Archive for January, 2010

I was very interested to read this graphic novel; it seemed like a great idea because it could bring visual drama/excitement to the US Constitution. Sadly, I was disappointed with the end result.

Every page was busy. It seemed that something was out of balance on every page. There was either too much text, too many colors, the drawings were too busy, or D) a combination of all of the above. Pages 84 & 85 are a good example of too much text. I turned the page and immediately felt overwhelmed. Instead of following each caption and image I focused on the two pages from a distance. My first reaction was to simply close the book or skip these pages, but I soldiered through the text. It wasn’t until page 138 that I felt at ease with the layout. This page (and half of page 139) used a fair amount of white space as a backdrop rather than small gutters or white space within frames.

On many pages there were no borders, the frames extended all the way to the edge and into the center binding. This effect added to the overwhelming effect of the visual and textual imagery. On page 90 the text box is not only cut off at the page edge, but so is the text. This may have been a printer error, or it may have been designed purposefully, but it was distracting. Maybe the purpose of creating such busy pages, so full of text, color and imagery was simply to show the immensity of the US constitution and amendments?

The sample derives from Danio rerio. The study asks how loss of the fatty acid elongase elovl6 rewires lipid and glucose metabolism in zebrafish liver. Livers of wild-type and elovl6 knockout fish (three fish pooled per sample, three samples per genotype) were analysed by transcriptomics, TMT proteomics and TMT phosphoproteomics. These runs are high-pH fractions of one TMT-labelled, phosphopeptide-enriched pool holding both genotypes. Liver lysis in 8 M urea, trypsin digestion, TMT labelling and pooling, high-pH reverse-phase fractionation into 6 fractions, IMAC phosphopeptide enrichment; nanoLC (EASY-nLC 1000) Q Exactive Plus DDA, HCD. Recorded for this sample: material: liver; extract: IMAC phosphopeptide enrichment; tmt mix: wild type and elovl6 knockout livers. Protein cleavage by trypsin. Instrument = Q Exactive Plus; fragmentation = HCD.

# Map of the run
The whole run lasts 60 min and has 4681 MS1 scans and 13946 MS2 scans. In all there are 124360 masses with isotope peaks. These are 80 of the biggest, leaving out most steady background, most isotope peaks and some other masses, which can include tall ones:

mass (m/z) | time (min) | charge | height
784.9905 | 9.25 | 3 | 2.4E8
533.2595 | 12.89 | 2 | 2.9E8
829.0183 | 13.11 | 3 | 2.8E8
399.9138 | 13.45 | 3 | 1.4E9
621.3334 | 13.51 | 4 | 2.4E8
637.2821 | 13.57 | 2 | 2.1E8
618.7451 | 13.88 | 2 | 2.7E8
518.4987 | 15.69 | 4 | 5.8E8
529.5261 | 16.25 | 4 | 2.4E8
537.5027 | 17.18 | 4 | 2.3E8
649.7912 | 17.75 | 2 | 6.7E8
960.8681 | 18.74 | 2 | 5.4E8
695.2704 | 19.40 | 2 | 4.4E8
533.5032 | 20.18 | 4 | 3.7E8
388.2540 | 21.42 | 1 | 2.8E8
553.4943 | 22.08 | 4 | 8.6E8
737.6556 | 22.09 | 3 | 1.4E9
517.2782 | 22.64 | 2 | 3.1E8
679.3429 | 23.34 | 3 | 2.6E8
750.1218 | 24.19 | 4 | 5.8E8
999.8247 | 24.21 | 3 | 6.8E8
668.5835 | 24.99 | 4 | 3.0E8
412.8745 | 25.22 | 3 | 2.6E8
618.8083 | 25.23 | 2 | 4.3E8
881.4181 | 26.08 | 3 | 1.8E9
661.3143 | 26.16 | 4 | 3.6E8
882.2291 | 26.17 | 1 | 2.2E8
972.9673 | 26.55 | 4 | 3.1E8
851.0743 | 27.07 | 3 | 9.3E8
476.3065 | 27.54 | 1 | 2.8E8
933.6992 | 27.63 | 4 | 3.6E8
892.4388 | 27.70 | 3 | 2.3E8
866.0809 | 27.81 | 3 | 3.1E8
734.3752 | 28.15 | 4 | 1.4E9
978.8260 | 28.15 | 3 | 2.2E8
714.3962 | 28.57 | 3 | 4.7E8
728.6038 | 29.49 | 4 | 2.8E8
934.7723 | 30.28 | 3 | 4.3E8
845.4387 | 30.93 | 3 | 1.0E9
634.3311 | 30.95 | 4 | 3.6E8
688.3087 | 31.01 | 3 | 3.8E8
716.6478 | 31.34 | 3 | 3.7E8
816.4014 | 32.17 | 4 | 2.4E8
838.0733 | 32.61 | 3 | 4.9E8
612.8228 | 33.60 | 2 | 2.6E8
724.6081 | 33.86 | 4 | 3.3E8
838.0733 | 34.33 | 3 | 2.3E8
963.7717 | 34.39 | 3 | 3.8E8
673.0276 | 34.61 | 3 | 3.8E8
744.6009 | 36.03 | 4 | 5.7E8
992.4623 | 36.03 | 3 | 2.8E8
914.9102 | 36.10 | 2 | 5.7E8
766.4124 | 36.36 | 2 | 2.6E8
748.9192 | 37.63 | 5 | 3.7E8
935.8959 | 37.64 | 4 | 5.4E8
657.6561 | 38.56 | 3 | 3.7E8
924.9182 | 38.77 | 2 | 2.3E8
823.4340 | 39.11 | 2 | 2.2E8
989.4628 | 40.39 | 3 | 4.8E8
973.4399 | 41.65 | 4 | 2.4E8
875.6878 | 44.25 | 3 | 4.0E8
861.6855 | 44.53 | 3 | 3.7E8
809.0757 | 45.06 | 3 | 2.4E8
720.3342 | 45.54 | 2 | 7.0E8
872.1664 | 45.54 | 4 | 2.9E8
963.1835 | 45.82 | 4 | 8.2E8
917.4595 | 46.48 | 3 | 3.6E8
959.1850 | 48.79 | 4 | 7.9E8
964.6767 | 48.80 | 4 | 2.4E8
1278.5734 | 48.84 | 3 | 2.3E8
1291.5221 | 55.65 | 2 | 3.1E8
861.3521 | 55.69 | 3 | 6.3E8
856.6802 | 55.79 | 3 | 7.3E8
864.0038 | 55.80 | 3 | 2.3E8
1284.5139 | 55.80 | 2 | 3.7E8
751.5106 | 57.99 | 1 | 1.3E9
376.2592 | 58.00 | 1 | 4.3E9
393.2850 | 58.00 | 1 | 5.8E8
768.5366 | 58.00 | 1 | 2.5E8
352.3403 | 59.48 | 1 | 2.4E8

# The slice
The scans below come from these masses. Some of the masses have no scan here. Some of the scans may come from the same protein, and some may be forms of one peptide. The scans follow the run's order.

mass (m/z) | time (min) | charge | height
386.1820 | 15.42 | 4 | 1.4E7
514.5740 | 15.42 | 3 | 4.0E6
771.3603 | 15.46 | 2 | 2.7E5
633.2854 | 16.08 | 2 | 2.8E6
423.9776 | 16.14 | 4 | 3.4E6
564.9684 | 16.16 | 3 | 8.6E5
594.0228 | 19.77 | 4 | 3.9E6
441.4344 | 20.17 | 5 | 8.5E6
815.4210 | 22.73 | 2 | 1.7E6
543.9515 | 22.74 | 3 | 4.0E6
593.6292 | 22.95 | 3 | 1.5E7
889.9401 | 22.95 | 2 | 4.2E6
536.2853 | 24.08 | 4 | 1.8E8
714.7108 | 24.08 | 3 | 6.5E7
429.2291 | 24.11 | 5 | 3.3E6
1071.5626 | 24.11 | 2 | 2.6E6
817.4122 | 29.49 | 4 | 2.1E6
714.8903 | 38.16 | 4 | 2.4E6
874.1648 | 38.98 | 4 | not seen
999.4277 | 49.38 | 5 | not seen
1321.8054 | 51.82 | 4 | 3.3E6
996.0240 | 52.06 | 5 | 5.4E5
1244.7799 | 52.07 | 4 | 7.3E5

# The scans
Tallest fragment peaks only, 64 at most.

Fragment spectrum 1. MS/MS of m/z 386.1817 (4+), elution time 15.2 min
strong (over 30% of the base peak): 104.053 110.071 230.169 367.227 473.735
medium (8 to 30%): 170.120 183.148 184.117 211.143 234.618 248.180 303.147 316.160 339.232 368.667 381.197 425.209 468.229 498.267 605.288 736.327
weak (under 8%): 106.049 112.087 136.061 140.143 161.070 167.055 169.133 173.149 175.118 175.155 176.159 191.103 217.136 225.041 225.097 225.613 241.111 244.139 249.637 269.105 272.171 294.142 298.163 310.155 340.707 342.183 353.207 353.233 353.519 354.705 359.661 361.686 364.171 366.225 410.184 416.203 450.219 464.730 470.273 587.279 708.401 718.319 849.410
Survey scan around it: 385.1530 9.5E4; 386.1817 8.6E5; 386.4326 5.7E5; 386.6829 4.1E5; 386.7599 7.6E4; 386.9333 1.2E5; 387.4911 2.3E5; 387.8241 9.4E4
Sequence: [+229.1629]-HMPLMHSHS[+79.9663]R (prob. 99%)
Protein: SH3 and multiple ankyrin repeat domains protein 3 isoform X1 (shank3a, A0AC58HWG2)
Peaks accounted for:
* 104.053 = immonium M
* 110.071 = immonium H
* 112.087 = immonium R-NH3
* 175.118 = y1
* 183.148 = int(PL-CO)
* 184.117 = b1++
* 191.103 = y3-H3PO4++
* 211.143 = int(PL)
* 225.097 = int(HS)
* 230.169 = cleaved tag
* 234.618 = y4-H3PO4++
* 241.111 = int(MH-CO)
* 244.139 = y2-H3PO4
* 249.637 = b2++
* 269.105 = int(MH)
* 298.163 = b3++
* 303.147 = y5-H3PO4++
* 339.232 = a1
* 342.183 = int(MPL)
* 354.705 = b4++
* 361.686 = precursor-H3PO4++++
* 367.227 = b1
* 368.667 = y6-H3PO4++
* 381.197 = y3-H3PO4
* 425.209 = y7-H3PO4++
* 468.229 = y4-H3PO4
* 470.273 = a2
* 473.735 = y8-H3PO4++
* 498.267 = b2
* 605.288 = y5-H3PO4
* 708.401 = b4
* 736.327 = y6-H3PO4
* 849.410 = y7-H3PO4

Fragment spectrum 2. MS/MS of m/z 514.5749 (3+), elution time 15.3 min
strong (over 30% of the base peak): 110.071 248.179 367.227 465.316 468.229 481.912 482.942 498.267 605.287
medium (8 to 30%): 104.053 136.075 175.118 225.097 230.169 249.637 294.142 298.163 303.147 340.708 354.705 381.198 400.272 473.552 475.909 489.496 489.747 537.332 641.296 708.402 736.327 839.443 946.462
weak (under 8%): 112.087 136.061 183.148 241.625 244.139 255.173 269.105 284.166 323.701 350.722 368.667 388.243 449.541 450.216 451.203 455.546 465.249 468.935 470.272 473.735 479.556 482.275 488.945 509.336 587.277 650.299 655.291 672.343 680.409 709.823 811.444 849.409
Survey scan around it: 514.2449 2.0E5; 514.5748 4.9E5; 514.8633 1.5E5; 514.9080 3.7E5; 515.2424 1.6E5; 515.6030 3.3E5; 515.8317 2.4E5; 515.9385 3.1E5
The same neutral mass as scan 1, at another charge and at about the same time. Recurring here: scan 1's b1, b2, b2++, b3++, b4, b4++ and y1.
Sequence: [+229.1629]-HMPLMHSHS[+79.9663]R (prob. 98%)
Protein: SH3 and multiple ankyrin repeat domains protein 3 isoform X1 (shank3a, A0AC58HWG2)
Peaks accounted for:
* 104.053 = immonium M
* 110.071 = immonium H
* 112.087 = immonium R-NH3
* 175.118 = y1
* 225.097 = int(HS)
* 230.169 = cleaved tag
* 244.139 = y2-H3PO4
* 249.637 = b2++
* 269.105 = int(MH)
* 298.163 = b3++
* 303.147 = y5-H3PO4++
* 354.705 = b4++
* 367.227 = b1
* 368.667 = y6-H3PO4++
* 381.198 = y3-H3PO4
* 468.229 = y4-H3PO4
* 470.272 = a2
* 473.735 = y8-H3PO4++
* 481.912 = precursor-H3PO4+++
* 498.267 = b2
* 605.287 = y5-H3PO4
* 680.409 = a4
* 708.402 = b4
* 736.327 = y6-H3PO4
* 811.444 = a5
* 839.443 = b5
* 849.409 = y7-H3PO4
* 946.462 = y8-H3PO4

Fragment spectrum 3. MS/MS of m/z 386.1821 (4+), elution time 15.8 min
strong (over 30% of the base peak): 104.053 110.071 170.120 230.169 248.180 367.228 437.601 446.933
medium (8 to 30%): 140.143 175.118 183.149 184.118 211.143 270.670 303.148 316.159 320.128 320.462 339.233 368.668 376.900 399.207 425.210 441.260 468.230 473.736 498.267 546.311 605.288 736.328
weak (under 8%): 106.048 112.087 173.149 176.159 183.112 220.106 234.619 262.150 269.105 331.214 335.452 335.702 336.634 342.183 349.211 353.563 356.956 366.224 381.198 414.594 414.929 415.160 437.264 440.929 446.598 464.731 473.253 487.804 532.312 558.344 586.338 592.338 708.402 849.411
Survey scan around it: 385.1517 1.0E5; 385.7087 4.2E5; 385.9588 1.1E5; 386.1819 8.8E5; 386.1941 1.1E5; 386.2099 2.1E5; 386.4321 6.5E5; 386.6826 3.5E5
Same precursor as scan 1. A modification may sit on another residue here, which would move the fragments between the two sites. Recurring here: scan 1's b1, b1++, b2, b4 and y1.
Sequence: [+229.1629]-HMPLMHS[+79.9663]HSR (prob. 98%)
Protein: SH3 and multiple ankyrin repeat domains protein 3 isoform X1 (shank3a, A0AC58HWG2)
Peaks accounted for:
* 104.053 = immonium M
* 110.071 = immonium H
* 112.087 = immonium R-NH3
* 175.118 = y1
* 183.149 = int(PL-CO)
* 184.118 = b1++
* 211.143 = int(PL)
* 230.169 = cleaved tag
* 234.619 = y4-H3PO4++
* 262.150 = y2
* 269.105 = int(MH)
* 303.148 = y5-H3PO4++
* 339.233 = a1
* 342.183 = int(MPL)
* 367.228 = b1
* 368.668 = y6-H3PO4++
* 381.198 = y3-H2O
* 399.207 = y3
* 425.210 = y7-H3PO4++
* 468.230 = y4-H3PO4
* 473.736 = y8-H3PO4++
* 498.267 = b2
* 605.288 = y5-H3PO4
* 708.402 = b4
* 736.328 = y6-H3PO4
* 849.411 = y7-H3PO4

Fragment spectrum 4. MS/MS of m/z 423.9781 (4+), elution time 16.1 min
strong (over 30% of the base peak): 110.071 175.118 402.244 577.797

Text was often difficult to read. On some pages the text was very small, it would be a pastel on a dark background, the text would even be directly laid over imagery, or the text would be in cursive. At first I squinted to read some text, but after a while I simply skipped over text that was difficult to read–it was too much work and it irritated me. After a while I began to just wish the book was finished, not because I didn’t like the material, but because I didn’t like the way the book was put together.